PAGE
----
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Gregorianum 2020 Fasc. 2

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10 - Joep van Gennip - Did you mean that I ought to say: “I’m a priest?” - pp. 427-443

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JOEP VAN GENNIP

«Did you mean that I ought to say: “I’m a priest?”»
The industrial apostolate of the Dutch Jesuits in the city of Rotterdam and its suburbs, 1947-1988
Part II
(Part I is published in Gregorianum 100/3)

The industrial mission work of the Dutch Jesuits flourished in the fifties. The laity
as «apostles» on the shop floor were crucial in this process. Due to practical experience
acquired by the industrial chaplains, the focus of the “social work” shifted in the
mid-fifties from the individual worker to the factory as a community. The Jesuits
became aware of the unequal conditions employees faced in the capitalist system.
They regarded the unfair treatment of workers by the capitalist economic system
as incompatible with Christian ethics. General Arrupe, elected 1965, held the same
opinion and encouraged their work. However, the lack of a theological foundation
became problematic. A Dutch Jesuit research centre for social work could have given
it a more theoretical basis. In 1969, faced with serious leaves, the Dutch Jesuits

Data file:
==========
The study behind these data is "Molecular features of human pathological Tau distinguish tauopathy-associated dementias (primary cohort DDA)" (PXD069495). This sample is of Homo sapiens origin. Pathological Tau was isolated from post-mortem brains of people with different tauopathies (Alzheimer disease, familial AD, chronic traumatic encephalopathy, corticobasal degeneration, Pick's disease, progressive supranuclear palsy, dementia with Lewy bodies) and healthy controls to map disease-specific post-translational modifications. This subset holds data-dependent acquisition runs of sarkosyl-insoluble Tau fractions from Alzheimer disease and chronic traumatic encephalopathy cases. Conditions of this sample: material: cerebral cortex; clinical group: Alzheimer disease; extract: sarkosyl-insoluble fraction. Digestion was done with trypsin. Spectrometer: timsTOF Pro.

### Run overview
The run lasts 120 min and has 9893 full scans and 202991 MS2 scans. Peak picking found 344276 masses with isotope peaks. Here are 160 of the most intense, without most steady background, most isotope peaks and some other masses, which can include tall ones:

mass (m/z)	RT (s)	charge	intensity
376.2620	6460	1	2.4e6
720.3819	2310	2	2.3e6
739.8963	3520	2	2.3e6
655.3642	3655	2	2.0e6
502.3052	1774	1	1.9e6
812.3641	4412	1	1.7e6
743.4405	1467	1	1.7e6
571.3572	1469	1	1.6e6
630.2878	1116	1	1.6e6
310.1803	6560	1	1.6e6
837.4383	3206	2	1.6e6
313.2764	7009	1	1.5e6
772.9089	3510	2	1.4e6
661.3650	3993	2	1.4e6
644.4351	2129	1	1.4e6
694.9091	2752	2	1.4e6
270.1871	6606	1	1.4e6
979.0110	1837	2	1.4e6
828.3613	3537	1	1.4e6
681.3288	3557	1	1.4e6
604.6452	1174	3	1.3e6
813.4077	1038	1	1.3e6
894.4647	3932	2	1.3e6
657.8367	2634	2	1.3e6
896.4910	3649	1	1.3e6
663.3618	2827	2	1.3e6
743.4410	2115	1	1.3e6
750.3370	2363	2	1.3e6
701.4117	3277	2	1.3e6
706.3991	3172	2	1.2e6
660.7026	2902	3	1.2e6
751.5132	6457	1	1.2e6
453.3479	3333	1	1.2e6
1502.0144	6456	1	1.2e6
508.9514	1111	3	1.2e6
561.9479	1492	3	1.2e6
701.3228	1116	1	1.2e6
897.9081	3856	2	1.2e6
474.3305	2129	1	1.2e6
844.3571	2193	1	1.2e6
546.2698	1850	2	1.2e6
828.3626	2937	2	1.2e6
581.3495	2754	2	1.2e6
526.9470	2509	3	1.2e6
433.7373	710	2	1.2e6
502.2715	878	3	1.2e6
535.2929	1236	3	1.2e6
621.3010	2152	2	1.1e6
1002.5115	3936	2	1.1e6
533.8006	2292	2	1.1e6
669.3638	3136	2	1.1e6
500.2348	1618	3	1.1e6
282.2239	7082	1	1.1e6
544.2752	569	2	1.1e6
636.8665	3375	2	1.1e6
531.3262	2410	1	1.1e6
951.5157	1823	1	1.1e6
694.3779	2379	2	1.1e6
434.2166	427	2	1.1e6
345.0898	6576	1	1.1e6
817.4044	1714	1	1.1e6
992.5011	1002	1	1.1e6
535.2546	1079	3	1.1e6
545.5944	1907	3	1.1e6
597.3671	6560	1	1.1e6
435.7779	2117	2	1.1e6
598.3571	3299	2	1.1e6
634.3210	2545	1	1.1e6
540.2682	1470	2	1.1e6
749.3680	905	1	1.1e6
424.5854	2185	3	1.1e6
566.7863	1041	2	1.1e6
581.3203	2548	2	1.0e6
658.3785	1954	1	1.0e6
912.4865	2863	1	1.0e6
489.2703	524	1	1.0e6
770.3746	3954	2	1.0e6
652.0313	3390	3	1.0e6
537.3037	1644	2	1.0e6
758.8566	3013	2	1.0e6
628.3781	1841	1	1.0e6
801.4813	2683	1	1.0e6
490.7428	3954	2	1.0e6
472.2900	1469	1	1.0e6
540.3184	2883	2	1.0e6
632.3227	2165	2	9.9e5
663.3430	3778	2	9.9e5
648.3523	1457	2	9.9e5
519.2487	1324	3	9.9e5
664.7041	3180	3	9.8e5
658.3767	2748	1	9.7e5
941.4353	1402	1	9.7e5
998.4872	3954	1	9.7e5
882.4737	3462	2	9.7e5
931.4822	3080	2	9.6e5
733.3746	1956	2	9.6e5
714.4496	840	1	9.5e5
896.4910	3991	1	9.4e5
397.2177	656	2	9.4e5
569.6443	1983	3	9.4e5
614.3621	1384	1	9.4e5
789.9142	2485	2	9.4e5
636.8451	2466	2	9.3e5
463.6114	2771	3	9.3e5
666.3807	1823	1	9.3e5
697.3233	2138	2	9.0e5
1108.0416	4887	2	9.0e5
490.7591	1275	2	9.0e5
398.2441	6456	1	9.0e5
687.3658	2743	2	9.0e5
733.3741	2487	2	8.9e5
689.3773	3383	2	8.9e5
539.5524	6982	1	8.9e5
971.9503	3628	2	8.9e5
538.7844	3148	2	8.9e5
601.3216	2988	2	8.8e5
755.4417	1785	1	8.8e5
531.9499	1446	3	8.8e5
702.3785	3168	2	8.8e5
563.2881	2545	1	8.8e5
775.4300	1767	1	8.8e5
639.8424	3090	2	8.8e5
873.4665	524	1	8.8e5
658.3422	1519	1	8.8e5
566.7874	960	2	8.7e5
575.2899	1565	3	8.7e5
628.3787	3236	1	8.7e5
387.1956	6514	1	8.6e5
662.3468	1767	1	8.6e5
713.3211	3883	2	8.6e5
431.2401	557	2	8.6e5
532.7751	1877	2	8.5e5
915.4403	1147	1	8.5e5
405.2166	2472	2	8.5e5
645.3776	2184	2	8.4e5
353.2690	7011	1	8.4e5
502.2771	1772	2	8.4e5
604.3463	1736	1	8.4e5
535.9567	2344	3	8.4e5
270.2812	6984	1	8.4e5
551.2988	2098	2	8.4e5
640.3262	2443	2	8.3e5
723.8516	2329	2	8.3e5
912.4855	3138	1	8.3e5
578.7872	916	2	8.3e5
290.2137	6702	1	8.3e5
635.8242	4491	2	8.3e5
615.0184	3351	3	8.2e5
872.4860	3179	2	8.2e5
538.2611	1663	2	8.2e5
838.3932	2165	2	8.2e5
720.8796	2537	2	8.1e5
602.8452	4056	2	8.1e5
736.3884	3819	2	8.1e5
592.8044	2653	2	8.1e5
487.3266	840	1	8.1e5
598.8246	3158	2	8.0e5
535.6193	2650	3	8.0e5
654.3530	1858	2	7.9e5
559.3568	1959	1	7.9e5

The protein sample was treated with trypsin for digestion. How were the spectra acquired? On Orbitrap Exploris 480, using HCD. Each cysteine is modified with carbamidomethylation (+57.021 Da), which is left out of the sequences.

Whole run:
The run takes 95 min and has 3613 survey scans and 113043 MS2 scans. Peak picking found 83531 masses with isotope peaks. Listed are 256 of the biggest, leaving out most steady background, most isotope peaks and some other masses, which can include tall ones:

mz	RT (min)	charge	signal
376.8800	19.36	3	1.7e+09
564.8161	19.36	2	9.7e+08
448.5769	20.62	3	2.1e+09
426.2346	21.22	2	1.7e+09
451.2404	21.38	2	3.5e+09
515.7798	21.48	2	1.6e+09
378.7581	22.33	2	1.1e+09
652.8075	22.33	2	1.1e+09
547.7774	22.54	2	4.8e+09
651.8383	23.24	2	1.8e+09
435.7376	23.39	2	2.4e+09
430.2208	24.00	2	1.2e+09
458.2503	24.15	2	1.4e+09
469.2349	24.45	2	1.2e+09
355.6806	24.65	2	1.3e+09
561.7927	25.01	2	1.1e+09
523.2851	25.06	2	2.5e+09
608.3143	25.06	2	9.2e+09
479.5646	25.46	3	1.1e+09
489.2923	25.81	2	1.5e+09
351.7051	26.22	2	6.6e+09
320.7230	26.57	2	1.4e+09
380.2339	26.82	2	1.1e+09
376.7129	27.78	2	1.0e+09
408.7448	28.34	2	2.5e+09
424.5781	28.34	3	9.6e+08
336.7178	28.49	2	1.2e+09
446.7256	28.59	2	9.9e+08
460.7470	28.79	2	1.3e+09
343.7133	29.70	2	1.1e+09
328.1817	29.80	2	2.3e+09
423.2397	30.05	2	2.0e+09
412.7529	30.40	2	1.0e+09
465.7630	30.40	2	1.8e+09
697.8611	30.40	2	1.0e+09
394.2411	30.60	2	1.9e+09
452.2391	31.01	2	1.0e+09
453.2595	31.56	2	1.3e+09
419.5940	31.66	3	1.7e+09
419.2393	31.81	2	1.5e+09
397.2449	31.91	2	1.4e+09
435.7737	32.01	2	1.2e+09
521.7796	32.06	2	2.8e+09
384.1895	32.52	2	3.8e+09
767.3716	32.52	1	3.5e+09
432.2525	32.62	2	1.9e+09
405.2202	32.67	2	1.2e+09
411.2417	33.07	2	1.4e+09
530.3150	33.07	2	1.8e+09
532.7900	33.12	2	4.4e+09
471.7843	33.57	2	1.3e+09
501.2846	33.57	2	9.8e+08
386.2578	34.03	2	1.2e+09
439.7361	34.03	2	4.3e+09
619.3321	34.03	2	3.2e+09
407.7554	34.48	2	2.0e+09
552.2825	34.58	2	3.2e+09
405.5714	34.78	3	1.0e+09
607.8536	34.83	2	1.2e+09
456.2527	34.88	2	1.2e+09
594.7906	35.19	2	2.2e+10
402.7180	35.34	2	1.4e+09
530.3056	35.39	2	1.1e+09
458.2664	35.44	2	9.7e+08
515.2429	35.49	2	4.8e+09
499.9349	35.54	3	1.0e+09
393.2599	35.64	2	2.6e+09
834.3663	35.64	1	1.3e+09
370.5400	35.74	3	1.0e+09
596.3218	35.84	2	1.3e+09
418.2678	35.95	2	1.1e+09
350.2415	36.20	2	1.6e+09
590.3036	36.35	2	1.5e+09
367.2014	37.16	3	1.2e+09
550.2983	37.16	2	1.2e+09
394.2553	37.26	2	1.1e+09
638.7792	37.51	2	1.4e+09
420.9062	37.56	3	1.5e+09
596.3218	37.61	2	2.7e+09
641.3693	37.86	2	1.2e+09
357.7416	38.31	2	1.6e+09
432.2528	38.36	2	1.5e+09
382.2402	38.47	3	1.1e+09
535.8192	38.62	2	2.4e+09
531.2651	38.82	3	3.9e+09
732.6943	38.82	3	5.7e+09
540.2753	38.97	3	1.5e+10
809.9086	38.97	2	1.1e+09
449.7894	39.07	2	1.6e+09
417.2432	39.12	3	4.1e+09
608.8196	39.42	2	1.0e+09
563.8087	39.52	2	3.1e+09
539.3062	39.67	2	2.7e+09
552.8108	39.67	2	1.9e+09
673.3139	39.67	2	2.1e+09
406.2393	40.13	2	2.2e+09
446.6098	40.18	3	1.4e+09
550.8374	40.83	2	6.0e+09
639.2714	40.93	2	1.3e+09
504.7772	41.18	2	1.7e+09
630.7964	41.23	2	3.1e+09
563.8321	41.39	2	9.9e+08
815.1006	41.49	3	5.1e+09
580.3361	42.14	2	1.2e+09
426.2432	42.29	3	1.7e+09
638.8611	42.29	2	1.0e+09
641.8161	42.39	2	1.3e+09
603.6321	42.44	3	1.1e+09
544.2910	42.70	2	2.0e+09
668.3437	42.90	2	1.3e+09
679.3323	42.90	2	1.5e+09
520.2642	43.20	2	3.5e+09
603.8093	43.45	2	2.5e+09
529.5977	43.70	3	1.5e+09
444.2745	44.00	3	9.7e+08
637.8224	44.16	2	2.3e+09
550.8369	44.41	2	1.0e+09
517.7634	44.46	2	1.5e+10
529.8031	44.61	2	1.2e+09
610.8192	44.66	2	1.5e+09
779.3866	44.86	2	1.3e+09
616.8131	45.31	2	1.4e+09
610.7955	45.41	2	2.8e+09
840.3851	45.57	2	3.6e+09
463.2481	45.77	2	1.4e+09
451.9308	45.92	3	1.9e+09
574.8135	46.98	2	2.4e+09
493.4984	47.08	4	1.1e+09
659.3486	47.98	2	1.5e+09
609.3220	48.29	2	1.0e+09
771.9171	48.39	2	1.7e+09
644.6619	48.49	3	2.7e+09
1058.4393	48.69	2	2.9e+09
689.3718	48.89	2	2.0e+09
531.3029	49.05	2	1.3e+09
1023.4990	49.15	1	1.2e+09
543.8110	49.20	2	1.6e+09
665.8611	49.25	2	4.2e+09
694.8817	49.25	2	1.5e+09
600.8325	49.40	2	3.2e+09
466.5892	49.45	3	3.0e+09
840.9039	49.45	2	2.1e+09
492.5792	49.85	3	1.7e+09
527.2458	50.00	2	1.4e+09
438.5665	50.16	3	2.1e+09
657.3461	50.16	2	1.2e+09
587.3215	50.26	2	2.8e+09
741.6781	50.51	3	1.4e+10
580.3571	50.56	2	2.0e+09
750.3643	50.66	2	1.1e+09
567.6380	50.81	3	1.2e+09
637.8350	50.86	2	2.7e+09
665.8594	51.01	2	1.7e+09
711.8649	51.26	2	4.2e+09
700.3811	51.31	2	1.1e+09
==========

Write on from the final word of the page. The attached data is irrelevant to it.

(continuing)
concluded that their industrial apostolate could not survive as an independent pastoral
project. They began to integrate it into diocesan structures.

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JOEP VAN GENNIP

«Did you mean that I ought to say: “I’m a priest?”»
The industrial apostolate of the Dutch Jesuits in the city of Rotterdam and its suburbs, 1947-1988
Part II
(Part I is published in Gregorianum 100/3)

The industrial mission work of the Dutch Jesuits flourished in the fifties. The laity
as «apostles» on the shop floor were crucial in this process. Due to practical experience
acquired by the industrial chaplains, the focus of the “social work” shifted in the
mid-fifties from the individual worker to the factory as a community. The Jesuits
became aware of the unequal conditions employees faced in the capitalist system.
They regarded the unfair treatment of workers by the capitalist economic system
as incompatible with Christian ethics. General Arrupe, elected 1965, held the same
opinion and encouraged their work. However, the lack of a theological foundation
became problematic. A Dutch Jesuit research centre for social work could have given
it a more theoretical basis. In 1969, faced with serious leaves, the Dutch Jesuits
concluded that their industrial apostolate could not survive as an independent pastoral
project. They began to integrate it into diocesan structures.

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